School of Life Sciences | Ask A Biologist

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Human, bird, and bat bone comparison

show/hide words to know

  • Common ancestor: a single species that gave rise to at least two other species.
  • Density: the measure of mass per unit of volume. Think of it as how solid something is. If you have two equal size objects, the one with the higher density would weigh more.
  • Mass: is used to describe how much matter is in an object. If you know the number of atoms, the density of the atoms, and what type of atoms are in an object you can calculate its mass.

Human, bird, and bat bone comparison

From the outside human arms, bird wings, and bats wings look very different. Humans are covered in skin, birds are covered in feathers, and bats are covered in hair. But on the inside there are many similarities among human, bird, and bat forearms. Did you know that humans, birds, and bats have the exact same types of bones in their forearm? These organisms share the same forearm bones because they all evolved from a common ancestor.

Human, bird, and bat forearm bones include the humerus, ulna, radius, carpals, metacarpals, and phalanges. Can you identify these bones on the diagram below?

bone comparison illustration

While these organisms all have the same basic types of bones, the bones have been modified to have different functions. Humans use their forearms to reach and pick up objects, swing a baseball bat, and play the piano. Bird and bat forearms have evolved into wings allowing them to fly. Can you find any more differences and similarities among human, bird, and bat forearms?

Download your own human, bird and bat bone coloring page.

Looking inside bones

Bones of animals are strong and mostly dense, but they don't all have the same structure. Unlike human bones, birds have a lot more empty space inside their bones. If you compare bat and human bones they look smaller and more delicate. This was thought to make them lighter so they can fly. Some recent research has shown this is not true. Even though bird bones have more empty space inside and bat bones are thinner, the bone material is actually denser than the bones of a similar size rodent. Rather than lighter weight bones making it possible for birds and bats to fly, the research shows that these bones only look like they would be lighter. Instead their increased bone density makes them strong and stiff to handle the stress of flight.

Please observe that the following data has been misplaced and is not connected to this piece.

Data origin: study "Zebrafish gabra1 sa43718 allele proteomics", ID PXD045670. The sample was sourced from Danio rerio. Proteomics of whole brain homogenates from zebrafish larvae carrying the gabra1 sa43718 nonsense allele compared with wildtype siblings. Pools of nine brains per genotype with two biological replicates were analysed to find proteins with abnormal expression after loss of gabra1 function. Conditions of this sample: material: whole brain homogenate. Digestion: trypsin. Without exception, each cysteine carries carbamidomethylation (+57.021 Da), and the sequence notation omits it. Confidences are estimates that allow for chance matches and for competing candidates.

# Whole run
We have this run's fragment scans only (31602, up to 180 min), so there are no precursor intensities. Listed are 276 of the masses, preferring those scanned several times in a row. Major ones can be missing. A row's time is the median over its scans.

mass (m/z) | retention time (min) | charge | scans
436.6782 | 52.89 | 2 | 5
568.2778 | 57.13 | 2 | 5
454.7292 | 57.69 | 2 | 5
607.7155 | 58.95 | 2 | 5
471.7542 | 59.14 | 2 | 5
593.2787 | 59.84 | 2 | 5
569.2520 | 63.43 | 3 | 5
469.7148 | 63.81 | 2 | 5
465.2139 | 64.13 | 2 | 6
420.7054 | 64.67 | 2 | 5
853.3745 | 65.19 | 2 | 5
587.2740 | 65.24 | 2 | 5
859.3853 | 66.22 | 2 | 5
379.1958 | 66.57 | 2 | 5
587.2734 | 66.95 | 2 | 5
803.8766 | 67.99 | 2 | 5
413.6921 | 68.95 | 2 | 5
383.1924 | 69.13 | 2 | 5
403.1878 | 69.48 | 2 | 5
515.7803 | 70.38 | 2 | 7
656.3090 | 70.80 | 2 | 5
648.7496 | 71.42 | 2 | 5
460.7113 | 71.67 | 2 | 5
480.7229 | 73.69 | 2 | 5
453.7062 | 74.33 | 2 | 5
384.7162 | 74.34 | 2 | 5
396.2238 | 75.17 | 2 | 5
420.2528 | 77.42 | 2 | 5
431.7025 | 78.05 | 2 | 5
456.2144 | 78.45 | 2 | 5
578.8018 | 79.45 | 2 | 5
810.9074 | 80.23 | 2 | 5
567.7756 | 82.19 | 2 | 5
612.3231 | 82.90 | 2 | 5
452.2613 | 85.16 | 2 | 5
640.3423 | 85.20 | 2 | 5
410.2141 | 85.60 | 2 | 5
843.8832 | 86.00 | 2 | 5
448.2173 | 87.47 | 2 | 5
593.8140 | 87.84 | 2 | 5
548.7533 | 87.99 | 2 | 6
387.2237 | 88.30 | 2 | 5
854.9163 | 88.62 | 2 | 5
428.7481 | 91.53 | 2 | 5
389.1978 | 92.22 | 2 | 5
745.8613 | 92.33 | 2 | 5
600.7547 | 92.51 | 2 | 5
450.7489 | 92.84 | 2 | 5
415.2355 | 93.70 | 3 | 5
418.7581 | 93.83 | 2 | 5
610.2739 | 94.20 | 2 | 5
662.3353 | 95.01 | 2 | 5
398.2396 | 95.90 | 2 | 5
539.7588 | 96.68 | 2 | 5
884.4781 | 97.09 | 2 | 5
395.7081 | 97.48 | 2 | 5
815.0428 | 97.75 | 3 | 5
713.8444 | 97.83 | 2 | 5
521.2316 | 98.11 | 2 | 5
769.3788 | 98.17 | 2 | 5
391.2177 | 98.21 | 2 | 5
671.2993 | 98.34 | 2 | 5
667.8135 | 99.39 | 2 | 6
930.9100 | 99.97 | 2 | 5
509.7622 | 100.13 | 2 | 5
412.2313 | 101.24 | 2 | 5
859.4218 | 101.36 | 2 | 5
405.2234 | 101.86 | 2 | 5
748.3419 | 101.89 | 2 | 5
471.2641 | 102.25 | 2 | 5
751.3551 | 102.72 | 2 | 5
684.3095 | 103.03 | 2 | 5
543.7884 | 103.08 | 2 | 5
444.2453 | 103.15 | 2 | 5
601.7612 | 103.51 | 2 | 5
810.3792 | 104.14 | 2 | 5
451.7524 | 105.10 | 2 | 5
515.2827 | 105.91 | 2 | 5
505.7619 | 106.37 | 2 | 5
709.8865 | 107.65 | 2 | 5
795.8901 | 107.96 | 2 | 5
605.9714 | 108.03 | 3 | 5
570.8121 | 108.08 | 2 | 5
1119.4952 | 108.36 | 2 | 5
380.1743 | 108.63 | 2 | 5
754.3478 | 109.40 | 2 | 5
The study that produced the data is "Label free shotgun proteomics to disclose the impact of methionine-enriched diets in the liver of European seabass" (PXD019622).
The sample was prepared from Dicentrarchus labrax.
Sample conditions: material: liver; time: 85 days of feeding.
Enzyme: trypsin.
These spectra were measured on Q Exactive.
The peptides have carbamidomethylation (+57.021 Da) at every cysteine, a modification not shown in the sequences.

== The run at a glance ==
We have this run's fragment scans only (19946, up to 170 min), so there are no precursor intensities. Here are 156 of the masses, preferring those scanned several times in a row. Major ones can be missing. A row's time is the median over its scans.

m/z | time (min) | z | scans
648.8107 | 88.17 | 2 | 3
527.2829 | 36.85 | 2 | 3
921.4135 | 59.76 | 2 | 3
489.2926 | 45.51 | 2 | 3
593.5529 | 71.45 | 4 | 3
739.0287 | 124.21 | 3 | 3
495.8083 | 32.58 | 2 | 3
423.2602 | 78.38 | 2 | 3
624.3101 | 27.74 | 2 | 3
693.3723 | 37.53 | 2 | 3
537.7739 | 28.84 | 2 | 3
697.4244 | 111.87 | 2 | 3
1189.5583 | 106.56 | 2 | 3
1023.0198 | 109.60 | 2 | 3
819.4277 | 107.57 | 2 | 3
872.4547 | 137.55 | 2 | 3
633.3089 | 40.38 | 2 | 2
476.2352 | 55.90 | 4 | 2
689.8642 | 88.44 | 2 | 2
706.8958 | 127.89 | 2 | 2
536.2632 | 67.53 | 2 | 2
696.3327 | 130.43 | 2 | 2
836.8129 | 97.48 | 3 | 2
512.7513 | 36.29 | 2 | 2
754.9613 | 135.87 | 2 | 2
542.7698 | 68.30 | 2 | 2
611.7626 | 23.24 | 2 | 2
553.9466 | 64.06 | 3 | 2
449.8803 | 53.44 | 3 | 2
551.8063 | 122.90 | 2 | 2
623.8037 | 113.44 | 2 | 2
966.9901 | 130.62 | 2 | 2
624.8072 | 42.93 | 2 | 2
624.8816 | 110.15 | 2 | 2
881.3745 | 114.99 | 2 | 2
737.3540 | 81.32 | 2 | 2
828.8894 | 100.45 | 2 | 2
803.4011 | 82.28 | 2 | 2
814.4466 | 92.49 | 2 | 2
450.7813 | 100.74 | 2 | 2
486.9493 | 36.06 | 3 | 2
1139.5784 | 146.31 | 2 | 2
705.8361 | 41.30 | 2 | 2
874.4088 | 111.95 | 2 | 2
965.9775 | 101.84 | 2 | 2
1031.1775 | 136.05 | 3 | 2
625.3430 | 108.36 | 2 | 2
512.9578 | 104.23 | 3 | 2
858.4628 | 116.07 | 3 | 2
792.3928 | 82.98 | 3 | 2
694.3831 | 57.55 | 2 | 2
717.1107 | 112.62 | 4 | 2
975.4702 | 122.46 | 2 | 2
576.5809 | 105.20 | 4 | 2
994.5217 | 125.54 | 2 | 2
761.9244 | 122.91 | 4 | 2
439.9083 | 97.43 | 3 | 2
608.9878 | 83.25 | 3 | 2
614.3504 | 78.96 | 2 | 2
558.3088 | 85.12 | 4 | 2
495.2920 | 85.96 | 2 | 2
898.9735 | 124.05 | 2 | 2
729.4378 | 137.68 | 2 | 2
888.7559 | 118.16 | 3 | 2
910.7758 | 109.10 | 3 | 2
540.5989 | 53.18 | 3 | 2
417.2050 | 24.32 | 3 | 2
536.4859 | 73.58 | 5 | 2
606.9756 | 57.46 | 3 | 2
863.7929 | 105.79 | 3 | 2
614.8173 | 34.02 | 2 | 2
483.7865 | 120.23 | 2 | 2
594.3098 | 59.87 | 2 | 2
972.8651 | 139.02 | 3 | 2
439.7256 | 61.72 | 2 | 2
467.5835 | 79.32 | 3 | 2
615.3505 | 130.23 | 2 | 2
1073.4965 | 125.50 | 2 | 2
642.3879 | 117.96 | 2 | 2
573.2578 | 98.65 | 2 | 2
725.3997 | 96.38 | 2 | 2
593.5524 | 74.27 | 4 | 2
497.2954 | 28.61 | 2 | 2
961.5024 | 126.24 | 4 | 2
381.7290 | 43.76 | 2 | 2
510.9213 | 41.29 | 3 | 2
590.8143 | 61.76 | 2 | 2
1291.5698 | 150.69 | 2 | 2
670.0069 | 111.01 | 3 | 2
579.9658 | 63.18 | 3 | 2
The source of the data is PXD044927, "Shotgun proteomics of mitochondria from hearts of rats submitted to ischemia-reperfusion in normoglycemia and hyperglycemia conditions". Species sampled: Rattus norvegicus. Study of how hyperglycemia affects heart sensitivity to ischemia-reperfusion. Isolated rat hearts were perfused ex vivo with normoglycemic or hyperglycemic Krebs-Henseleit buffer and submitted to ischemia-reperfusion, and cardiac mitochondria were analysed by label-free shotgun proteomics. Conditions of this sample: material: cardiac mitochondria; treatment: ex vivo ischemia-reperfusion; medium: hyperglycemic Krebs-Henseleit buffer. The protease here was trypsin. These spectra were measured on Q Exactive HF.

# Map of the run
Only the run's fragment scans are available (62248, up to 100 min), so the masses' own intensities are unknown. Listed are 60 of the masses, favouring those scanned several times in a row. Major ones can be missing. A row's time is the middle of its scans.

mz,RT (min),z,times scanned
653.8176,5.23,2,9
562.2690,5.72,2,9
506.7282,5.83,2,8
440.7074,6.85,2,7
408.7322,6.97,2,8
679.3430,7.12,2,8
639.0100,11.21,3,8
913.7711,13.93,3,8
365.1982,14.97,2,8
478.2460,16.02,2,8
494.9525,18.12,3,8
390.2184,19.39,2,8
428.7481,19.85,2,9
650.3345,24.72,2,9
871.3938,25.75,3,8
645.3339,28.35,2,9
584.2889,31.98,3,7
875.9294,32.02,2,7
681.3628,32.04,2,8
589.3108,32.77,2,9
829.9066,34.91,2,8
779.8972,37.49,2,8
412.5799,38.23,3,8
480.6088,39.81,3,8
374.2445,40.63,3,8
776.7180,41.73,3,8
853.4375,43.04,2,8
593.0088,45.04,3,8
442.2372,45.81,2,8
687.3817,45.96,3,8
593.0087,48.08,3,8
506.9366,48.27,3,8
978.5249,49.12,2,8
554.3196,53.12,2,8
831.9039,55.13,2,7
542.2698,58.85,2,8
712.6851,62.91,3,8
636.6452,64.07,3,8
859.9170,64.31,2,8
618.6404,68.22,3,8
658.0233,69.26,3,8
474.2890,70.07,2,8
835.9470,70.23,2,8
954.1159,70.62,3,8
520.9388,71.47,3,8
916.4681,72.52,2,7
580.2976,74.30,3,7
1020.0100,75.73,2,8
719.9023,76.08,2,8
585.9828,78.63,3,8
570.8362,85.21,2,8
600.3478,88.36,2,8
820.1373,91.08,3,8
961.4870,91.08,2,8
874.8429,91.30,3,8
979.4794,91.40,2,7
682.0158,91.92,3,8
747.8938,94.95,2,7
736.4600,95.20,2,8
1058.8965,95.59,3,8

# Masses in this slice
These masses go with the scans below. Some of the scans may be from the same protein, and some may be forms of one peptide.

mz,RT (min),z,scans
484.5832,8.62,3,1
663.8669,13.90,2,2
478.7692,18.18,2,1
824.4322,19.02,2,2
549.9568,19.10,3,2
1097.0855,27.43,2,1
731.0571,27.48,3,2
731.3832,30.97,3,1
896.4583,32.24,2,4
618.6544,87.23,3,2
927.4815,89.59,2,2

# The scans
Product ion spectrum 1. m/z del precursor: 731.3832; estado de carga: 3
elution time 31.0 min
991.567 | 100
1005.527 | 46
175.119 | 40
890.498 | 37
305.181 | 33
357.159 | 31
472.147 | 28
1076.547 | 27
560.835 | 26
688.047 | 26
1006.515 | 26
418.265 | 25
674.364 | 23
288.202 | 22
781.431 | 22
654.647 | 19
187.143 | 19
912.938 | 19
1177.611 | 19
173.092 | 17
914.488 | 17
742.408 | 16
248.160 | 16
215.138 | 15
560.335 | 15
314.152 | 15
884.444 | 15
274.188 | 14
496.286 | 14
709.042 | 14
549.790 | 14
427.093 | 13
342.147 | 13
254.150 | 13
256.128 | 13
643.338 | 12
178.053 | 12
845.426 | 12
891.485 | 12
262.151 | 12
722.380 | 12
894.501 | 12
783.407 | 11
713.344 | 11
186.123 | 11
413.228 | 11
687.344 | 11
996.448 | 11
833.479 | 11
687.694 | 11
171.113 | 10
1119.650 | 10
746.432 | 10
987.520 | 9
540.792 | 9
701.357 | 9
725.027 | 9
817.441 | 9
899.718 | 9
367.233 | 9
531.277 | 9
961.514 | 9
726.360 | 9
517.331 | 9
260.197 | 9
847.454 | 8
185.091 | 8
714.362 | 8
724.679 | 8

Bird and Human Bone Comparison


Reference:

Elizabeth R. Dumont. (June 10, 2010). Bone density and the lightweight skeletons of birds. Proceedings of The Royal Society B Biological Sciences, 2010. Retrieved April 18, 2015 from http://rspb.royalsocietypublishing.org/content/277/1691/2193

bat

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Be part of Ask A Biologist

by volunteering, or simply sending us feedback on the site. Scientists, teachers, writers, illustrators, and translators are all important to the program. If you are interested in helping with the website we have a Volunteer page to get the process started.